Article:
Armchair Analyst: Goals go missing, No. 9s go endangered & more from Week 14

Sunday produced our 14th and 15th scoreless draws of the 2015 MLS season. For context: Last year, our 15th scoreless draw wasn't recorded until the first week of October, and there were 18 overall. In 2013 there were 19 scoreless draws, and in 2012 there were 22.

The highest this decade was in 2011, when there were 27. So far the league is pretty well ahead of that pace.

Goalscoring as a whole has picked up in recent weeks, and now clocks in at 2.4 goals per game, though it's still below the record low of 2.46 goals per game set in 2010.

And then there's this:

But to me, it's telling that Sherrod actually fell further in last year's draft than McNamara did.

Also telling: Davies is the only domestic, traditional No. 9 who's an every-day starter in MLS. Sherrod (once he gets un-red carded) and Philly's C.J. Sapong are knocking on the door for their respective clubs. Orlando City's Cyle Larin, Sporting's Dwyer and Kei Kamara of Columbus are the other center forward starters who have college or developmental academy experience.

In other words, there are more No. 10s who've been through the domestic pipeline getting regular time in MLS than there are No. 9s.

These things go in cycles, of course, but part of me is left wondering whether we've replaced a bias in the system against one kind of player (small, technical) with a bias against another (large, not particularly fleet of foot), or we've prized one kind of vision (face-up playmaker) at the expense of another (back-to-goal space creator), or we've told bigger kids they can only be defenders, or... well, I'm not sure what.

I am sure of this, though: Spanish clubs still are the best talent developers in the world, and it's not because they churn out an assembly line of one type of player. Talent development is not a zero-sum game – it's not "well, you can create Thiago Alcantara and Isco, or you can create Morata and Paco Alcacer."

The best teams and leagues in the world do both. And then they do more.

No talent is expendable, no matter what shape or size it comes in.


3. A Bad Switch

Nobody had a more dispiriting loss this past weekend than the Chicago Fire, who fell 3-2 to Larin and OCSC by surrendering two late goals. But the fatal wound was self-inflicted, and came when Frank Yallop moved out of the 4-4-1-1 that had worked so well and into a 4-4-2 directly after getting the go-ahead goal that made it 2-1.

The switch pulled Shipp out of his No. 10 role and moved him over to the right-hand side of midfield. In the final 30 minutes, he didn't complete a single pass in the attacking third and you can see from the graphic below that the Fire came completely unbalanced:

On the left are Shipp's first 60 minutes, when he was the best player on the field. On the right are his final 30, when he was an orange cone. He talked about it afterward to reporters, including Chicao Fire Confidential:

 

This is not the most amazing pass of the week, but it's one that illustrates a few fundamental things. Cheyrou's reading of the game for one; Altidore's understanding of his own attacking gravity (watch how the United defense moves toward him as he dummies the pass) as well as Giovinco's threat from distance; the understanding and application of smart pressure by Jonathan Osorio.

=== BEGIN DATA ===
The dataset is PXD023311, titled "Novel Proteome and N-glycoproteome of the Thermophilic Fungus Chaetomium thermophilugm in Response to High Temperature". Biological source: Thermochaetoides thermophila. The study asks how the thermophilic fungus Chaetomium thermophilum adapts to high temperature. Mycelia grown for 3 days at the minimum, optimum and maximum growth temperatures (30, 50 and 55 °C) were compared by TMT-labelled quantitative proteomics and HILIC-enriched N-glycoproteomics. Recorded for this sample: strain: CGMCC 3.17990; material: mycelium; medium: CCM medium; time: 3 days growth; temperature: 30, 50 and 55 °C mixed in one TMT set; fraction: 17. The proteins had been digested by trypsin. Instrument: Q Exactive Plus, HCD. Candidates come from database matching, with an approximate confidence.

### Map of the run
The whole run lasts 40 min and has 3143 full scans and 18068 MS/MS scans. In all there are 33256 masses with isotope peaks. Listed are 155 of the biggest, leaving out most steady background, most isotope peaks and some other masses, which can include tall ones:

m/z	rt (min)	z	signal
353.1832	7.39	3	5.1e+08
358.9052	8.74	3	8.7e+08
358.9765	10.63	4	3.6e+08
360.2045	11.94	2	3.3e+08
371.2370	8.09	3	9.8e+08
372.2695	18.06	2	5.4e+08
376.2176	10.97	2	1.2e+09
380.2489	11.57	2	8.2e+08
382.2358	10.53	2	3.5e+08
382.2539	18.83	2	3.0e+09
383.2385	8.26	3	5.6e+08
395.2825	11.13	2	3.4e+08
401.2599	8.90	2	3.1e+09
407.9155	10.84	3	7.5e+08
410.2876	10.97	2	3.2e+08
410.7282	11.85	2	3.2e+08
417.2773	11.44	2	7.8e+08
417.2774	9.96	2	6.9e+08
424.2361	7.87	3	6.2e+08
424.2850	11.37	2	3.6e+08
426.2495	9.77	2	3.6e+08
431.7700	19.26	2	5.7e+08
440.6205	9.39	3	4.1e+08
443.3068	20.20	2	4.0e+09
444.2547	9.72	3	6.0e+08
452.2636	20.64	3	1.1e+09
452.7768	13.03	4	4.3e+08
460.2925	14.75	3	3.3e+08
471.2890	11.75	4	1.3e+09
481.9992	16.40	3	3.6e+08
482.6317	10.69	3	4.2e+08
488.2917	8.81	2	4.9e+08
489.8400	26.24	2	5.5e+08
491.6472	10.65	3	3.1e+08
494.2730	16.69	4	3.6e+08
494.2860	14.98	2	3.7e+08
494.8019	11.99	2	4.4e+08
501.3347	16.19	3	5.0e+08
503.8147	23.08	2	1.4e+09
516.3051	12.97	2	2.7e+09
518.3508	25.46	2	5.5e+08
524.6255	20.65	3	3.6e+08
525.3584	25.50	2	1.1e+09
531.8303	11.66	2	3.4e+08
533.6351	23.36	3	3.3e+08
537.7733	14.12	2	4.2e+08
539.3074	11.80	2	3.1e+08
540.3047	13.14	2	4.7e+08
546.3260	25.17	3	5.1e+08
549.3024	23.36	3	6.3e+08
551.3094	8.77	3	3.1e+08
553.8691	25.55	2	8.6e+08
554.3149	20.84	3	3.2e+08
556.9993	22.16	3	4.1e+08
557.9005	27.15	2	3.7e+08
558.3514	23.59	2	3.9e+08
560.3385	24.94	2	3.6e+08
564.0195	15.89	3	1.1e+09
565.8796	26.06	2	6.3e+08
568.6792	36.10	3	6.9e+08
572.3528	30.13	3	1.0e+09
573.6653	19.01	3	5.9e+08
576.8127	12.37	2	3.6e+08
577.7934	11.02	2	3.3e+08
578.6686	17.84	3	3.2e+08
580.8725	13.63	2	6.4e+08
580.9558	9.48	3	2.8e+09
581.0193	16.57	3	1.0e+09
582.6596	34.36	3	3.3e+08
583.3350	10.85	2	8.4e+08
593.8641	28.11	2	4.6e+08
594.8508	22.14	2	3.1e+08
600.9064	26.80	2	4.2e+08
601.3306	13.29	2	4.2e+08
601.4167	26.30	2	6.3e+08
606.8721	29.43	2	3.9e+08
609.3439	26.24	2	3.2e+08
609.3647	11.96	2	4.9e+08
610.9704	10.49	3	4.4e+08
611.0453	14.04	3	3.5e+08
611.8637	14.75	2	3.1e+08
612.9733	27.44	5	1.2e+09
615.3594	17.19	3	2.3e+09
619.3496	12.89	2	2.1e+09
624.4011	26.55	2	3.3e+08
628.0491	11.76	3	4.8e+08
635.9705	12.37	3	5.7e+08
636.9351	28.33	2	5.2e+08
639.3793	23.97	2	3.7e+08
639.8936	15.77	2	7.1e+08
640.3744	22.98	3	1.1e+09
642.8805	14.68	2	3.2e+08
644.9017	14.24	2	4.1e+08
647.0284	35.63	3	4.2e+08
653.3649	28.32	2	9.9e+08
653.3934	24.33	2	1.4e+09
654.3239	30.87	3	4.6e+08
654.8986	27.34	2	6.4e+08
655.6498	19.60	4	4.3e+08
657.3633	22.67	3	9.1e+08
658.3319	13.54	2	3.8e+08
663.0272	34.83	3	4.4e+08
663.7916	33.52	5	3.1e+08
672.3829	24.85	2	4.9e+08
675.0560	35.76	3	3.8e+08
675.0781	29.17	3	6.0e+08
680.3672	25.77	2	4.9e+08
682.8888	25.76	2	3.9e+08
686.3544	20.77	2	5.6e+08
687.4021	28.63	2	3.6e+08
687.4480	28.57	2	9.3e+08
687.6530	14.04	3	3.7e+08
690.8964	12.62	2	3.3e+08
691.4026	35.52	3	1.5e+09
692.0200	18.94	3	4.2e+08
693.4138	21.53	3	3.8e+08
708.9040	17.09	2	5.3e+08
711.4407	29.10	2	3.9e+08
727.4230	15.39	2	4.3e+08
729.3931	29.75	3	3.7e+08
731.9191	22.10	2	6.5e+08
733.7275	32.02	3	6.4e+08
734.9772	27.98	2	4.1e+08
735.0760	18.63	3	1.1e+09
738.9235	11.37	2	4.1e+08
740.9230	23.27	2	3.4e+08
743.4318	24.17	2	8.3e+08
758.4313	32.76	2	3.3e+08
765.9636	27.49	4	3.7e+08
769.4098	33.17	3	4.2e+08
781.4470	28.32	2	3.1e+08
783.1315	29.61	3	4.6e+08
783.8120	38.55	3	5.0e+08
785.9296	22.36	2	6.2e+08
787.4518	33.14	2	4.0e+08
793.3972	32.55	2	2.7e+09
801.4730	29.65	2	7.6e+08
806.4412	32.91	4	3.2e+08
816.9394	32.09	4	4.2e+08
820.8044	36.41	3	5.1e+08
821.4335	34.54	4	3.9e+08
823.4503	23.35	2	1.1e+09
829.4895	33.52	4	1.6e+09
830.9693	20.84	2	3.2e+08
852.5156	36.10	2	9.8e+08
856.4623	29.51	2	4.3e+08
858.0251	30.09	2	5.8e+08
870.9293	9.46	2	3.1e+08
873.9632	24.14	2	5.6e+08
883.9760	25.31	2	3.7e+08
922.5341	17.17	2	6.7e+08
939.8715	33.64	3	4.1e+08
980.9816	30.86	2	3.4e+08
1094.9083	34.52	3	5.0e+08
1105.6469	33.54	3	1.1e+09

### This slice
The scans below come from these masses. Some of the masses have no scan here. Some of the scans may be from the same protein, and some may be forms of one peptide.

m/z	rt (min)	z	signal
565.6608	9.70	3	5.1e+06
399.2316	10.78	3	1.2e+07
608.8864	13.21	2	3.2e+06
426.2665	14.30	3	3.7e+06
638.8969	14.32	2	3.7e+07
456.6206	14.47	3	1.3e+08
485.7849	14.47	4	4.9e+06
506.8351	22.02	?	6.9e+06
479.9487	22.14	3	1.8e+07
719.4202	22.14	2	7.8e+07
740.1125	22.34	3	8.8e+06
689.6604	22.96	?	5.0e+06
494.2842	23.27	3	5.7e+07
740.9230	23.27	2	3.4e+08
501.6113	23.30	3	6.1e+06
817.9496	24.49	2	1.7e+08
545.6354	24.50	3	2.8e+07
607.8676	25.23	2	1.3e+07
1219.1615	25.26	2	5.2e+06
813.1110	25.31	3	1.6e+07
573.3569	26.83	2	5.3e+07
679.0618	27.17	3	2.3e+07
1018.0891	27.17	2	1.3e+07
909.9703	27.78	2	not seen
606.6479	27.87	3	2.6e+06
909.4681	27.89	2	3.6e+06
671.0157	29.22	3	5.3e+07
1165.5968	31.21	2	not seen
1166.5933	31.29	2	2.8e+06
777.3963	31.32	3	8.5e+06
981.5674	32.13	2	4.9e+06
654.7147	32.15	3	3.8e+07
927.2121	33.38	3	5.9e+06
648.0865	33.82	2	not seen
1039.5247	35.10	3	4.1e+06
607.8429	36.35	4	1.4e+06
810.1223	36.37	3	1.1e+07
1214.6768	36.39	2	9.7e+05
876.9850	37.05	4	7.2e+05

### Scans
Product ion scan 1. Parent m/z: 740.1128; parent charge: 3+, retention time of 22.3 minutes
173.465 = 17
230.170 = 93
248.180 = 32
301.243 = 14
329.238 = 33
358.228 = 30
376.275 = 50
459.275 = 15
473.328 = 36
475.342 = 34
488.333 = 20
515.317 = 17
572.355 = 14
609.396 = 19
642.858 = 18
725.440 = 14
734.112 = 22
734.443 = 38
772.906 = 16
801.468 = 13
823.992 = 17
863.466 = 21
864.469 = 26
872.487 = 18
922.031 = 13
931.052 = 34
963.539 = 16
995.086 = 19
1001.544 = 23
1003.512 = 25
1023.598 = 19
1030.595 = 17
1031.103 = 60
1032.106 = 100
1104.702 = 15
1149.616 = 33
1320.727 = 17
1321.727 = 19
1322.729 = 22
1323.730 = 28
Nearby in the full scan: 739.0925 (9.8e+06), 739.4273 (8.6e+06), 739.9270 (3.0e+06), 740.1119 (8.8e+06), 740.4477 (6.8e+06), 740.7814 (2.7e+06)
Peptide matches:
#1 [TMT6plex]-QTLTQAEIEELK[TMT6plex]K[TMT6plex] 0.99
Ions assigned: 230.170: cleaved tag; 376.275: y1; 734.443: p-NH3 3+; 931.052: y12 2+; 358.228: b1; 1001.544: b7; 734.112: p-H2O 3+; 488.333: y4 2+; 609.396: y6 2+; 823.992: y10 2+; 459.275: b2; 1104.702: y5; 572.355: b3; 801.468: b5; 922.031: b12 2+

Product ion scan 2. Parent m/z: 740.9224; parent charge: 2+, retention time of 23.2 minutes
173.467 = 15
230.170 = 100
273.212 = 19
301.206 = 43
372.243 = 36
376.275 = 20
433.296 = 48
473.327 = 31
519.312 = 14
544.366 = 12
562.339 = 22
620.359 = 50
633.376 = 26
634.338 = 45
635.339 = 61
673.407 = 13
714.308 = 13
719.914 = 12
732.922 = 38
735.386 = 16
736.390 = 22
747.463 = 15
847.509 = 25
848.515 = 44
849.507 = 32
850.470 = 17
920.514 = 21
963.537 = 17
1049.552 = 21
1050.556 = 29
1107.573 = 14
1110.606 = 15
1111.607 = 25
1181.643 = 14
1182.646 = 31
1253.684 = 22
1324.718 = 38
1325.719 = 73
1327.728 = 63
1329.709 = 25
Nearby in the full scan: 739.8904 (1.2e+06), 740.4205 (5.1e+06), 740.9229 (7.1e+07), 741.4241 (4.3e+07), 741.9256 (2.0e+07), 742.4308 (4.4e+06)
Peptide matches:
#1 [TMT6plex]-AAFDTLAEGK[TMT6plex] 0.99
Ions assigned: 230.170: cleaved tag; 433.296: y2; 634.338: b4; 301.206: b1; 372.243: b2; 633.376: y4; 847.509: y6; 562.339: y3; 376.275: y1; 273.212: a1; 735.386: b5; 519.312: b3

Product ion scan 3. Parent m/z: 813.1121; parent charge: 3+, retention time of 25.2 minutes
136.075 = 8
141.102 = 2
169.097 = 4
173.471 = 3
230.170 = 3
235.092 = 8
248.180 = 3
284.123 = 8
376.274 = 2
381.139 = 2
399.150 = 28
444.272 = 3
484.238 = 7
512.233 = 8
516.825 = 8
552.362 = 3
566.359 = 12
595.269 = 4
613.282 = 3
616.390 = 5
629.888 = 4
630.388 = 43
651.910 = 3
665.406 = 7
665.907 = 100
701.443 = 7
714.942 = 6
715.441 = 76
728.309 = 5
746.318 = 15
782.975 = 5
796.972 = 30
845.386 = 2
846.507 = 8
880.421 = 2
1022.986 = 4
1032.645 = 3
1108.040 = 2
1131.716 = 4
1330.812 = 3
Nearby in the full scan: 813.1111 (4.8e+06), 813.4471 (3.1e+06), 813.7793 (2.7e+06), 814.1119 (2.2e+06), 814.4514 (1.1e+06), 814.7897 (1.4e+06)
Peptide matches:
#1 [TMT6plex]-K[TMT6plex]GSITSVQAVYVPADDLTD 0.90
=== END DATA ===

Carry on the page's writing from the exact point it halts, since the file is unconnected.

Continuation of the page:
It's that last point I really want to make: Osorio could have sprinted directly at Sean Franklin and tried to force an immediate turnover. Instead he realized that would have exposed his flank, so he dropped back, cut off the easy outlet to Nick DeLeon, and forced Franklin to make the least good distributive choice.

TFC are playing smart defense by playing the percentages, and that leads to telling passes.

5. Giovinco is probably the MVP of the league at this point, but Benny Feilhaber's making it close. His late PK in Sporting's 1-0 win over Seattle came after a controversial call – you'll definitely see the whole thing on Instant Replay.

Sigi wasn't happy.

4. Vancouver ended LA's 29-match (all competitions) home unbeaten run thanks to a 1-0 win on Saturday night. Kekuta Manneh got into the open field three times in the first half thanks to some mutinous midfield passing by the Galaxy's Mika Vayrynen. Omar Gonzalez did well to contain Manneh the first two times, but... well, it's not wise to give a good attacker that much time and space to run.

3. As I mentioned above, Nagbe is still leading the league in chances created from the run of play, and he was completely instrumental in Portland's 2-0 win over New England on Saturday. He earned the foul that led to the first goal off a set piece, and his vision and patience on the ball accounted for the key pass in the sequence leading to the second goal, dragging the defense inside to give Alvas Powell time on the overlap:

Since I've been talking No. 9s for a good while here, I'd be remiss not to praise Fanendo Adi. He had two goals, both classic forward's goals, and looks to be out of the funk that had kept ahold of him for most of this spring.

2. Face of the Week goes to Jorge Villafana, who had the assist on Adi's first goal:

The Timbers have their first 3-game winning streak of the MLS era.

1. And finally, RSL's conversion to a 4-3-3 system continues to hit bumps in the road. I talked in the above video about how Joao Plata seems miscast in a winger's role, which was kind of unmissable in Sunday's scoreless draw against Colorado.

On the other side of the ball, they're flattening out a bit too easily and seem kind of confused on when to step. Part of this is no doubt due to injuries along the back line and the absence of Kyle Beckerman, but it remains weird to see an RSL team so unable to apply cohesive pressure on the ball.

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